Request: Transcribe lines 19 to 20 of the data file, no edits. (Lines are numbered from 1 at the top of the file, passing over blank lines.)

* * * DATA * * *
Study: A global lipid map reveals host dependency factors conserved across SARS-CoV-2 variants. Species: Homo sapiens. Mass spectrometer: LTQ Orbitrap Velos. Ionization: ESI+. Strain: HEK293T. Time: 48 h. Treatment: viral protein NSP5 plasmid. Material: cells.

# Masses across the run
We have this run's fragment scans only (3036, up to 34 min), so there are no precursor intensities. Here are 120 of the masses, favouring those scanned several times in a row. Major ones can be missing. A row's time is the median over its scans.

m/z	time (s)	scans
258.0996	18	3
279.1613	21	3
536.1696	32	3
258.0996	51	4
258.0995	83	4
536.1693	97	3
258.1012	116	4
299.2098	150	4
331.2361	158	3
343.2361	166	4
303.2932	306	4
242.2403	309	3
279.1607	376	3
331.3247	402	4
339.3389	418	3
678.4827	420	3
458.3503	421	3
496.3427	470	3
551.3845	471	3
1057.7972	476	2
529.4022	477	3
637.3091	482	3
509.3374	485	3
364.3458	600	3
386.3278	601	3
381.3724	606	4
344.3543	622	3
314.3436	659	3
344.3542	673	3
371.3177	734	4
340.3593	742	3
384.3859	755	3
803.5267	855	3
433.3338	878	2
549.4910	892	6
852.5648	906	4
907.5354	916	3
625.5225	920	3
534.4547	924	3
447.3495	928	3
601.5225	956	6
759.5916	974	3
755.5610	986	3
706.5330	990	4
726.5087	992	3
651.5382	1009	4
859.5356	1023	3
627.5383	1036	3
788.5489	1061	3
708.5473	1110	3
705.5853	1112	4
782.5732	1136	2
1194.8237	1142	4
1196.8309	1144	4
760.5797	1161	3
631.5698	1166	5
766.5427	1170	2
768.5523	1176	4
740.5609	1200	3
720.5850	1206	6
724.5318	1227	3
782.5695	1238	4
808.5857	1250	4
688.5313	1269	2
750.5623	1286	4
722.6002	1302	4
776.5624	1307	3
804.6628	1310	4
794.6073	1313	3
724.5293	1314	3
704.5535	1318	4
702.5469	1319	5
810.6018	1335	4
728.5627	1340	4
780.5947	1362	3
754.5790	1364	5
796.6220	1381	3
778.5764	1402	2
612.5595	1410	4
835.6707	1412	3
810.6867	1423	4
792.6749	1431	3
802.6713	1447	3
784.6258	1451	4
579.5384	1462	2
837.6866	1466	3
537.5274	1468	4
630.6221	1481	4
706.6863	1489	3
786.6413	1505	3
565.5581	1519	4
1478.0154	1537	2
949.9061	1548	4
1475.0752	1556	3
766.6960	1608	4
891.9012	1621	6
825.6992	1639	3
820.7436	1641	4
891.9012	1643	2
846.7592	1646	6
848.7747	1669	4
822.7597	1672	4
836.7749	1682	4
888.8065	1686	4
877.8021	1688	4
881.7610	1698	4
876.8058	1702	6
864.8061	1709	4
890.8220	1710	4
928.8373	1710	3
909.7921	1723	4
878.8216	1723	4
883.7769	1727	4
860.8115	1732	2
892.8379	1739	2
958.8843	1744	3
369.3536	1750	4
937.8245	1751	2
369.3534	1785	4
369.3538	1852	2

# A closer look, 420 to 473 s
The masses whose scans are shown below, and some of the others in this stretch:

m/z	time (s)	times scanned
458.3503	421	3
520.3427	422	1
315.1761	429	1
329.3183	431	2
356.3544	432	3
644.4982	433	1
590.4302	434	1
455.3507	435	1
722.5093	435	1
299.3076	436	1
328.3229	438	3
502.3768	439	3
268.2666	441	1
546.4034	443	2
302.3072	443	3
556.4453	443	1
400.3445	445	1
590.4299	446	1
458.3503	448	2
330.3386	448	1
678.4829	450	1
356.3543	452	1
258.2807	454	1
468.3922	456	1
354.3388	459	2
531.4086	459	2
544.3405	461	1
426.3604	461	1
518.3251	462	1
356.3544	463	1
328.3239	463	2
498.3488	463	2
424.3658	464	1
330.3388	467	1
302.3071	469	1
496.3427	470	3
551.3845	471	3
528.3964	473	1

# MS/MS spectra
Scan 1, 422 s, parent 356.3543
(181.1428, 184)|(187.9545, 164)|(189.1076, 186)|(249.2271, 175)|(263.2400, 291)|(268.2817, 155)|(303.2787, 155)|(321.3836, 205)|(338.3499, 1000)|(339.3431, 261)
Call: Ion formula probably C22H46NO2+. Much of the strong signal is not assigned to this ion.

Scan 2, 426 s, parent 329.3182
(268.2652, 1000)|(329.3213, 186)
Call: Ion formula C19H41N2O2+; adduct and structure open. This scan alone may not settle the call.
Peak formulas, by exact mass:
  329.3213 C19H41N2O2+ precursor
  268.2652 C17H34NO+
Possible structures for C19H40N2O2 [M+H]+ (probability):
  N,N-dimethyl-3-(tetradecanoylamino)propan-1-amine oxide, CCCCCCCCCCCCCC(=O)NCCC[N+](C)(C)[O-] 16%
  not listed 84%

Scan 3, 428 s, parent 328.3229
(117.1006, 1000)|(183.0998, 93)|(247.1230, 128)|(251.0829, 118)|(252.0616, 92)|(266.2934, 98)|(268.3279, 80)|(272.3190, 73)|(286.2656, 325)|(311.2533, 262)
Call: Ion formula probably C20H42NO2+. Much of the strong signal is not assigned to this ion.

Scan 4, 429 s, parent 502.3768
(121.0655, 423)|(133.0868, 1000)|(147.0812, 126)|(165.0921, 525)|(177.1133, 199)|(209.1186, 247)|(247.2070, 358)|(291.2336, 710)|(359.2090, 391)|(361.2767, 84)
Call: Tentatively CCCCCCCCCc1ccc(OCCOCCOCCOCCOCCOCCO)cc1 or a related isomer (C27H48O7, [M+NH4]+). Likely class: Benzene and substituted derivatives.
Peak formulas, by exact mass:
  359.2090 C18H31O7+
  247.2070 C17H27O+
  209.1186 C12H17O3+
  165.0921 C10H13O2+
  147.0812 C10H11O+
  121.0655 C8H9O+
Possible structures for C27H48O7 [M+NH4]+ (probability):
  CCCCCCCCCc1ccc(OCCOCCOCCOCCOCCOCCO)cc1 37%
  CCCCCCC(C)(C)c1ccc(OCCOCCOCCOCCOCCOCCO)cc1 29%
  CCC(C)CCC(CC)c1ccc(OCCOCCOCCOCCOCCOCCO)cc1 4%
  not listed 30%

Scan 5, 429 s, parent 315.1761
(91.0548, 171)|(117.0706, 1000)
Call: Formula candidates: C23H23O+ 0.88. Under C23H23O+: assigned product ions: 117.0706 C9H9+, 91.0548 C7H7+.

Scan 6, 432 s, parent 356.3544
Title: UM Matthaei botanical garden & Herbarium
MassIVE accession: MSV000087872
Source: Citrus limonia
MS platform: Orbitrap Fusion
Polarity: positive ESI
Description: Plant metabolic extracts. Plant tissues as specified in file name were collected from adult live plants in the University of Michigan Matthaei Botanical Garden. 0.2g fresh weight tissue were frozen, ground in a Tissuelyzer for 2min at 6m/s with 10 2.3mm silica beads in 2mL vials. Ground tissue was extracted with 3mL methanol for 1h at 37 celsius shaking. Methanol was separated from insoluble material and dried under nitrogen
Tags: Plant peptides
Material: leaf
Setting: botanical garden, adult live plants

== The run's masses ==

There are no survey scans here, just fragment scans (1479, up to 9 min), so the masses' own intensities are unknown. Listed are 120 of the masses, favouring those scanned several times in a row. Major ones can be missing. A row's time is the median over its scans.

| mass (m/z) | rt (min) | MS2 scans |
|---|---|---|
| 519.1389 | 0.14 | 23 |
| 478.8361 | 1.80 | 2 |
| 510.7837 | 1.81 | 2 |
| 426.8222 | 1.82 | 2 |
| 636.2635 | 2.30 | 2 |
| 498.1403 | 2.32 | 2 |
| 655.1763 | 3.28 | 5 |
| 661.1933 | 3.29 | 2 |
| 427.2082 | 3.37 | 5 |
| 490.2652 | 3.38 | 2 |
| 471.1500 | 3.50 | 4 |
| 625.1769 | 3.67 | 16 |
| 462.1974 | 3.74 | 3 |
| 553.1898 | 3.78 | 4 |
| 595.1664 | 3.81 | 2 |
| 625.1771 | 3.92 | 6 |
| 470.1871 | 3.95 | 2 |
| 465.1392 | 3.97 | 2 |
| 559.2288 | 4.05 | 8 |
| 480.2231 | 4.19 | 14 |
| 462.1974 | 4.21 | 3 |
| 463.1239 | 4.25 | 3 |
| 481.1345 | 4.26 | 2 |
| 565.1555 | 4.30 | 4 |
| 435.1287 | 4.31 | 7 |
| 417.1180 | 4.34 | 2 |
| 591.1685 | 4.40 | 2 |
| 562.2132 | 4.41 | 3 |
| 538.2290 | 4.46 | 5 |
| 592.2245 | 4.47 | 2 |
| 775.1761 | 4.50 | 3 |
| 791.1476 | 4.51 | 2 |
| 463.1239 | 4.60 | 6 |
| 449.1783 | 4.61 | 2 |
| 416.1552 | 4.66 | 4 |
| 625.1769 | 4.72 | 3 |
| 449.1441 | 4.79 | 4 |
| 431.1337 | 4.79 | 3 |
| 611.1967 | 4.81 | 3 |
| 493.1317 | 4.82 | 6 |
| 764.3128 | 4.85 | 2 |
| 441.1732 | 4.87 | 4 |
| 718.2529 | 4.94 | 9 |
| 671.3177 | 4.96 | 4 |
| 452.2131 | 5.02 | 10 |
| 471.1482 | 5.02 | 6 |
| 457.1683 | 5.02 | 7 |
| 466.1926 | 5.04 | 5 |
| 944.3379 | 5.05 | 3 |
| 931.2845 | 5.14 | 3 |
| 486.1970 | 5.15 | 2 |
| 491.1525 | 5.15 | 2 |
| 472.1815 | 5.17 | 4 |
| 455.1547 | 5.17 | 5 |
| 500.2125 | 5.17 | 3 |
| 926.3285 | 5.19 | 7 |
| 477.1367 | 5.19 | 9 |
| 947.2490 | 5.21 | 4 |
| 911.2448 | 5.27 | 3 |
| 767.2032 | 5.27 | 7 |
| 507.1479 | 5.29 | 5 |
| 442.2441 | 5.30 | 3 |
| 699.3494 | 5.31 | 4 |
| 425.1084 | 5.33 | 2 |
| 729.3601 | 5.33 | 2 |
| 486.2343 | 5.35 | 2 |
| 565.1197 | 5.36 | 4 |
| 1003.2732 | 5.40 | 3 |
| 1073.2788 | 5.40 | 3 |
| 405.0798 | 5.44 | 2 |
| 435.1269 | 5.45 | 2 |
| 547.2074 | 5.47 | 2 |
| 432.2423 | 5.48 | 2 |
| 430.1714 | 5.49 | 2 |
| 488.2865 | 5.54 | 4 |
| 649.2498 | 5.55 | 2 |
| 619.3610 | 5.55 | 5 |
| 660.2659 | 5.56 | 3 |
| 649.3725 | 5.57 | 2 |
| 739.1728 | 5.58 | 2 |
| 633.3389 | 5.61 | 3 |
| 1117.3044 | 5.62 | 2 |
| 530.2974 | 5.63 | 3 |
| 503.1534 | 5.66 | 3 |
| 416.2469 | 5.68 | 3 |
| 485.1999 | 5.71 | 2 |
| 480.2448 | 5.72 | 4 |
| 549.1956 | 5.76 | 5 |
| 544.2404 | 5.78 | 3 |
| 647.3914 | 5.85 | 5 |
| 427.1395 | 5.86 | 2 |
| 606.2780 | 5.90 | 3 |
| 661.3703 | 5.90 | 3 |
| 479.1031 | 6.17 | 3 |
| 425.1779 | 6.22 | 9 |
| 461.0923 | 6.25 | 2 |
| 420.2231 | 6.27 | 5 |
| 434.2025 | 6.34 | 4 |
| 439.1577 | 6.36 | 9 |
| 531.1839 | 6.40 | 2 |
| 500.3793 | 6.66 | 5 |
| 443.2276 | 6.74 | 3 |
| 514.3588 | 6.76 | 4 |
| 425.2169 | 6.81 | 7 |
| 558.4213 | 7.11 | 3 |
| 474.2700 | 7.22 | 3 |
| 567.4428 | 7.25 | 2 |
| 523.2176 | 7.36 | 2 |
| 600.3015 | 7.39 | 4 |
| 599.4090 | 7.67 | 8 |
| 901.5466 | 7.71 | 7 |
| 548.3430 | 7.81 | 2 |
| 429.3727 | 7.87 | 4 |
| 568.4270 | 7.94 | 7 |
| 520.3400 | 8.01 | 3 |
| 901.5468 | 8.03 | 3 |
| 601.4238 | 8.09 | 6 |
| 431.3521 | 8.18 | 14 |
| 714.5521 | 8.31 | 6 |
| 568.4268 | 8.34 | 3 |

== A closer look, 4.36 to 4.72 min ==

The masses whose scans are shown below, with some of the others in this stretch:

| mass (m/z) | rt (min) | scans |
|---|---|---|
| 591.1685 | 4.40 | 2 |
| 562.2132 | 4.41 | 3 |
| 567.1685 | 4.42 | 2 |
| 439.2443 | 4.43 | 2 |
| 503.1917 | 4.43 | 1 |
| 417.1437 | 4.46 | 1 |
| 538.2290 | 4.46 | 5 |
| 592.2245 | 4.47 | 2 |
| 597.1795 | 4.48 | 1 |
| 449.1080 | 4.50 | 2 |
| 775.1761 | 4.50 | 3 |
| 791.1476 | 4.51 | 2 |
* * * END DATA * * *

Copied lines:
339.3389	418	3
678.4827	420	3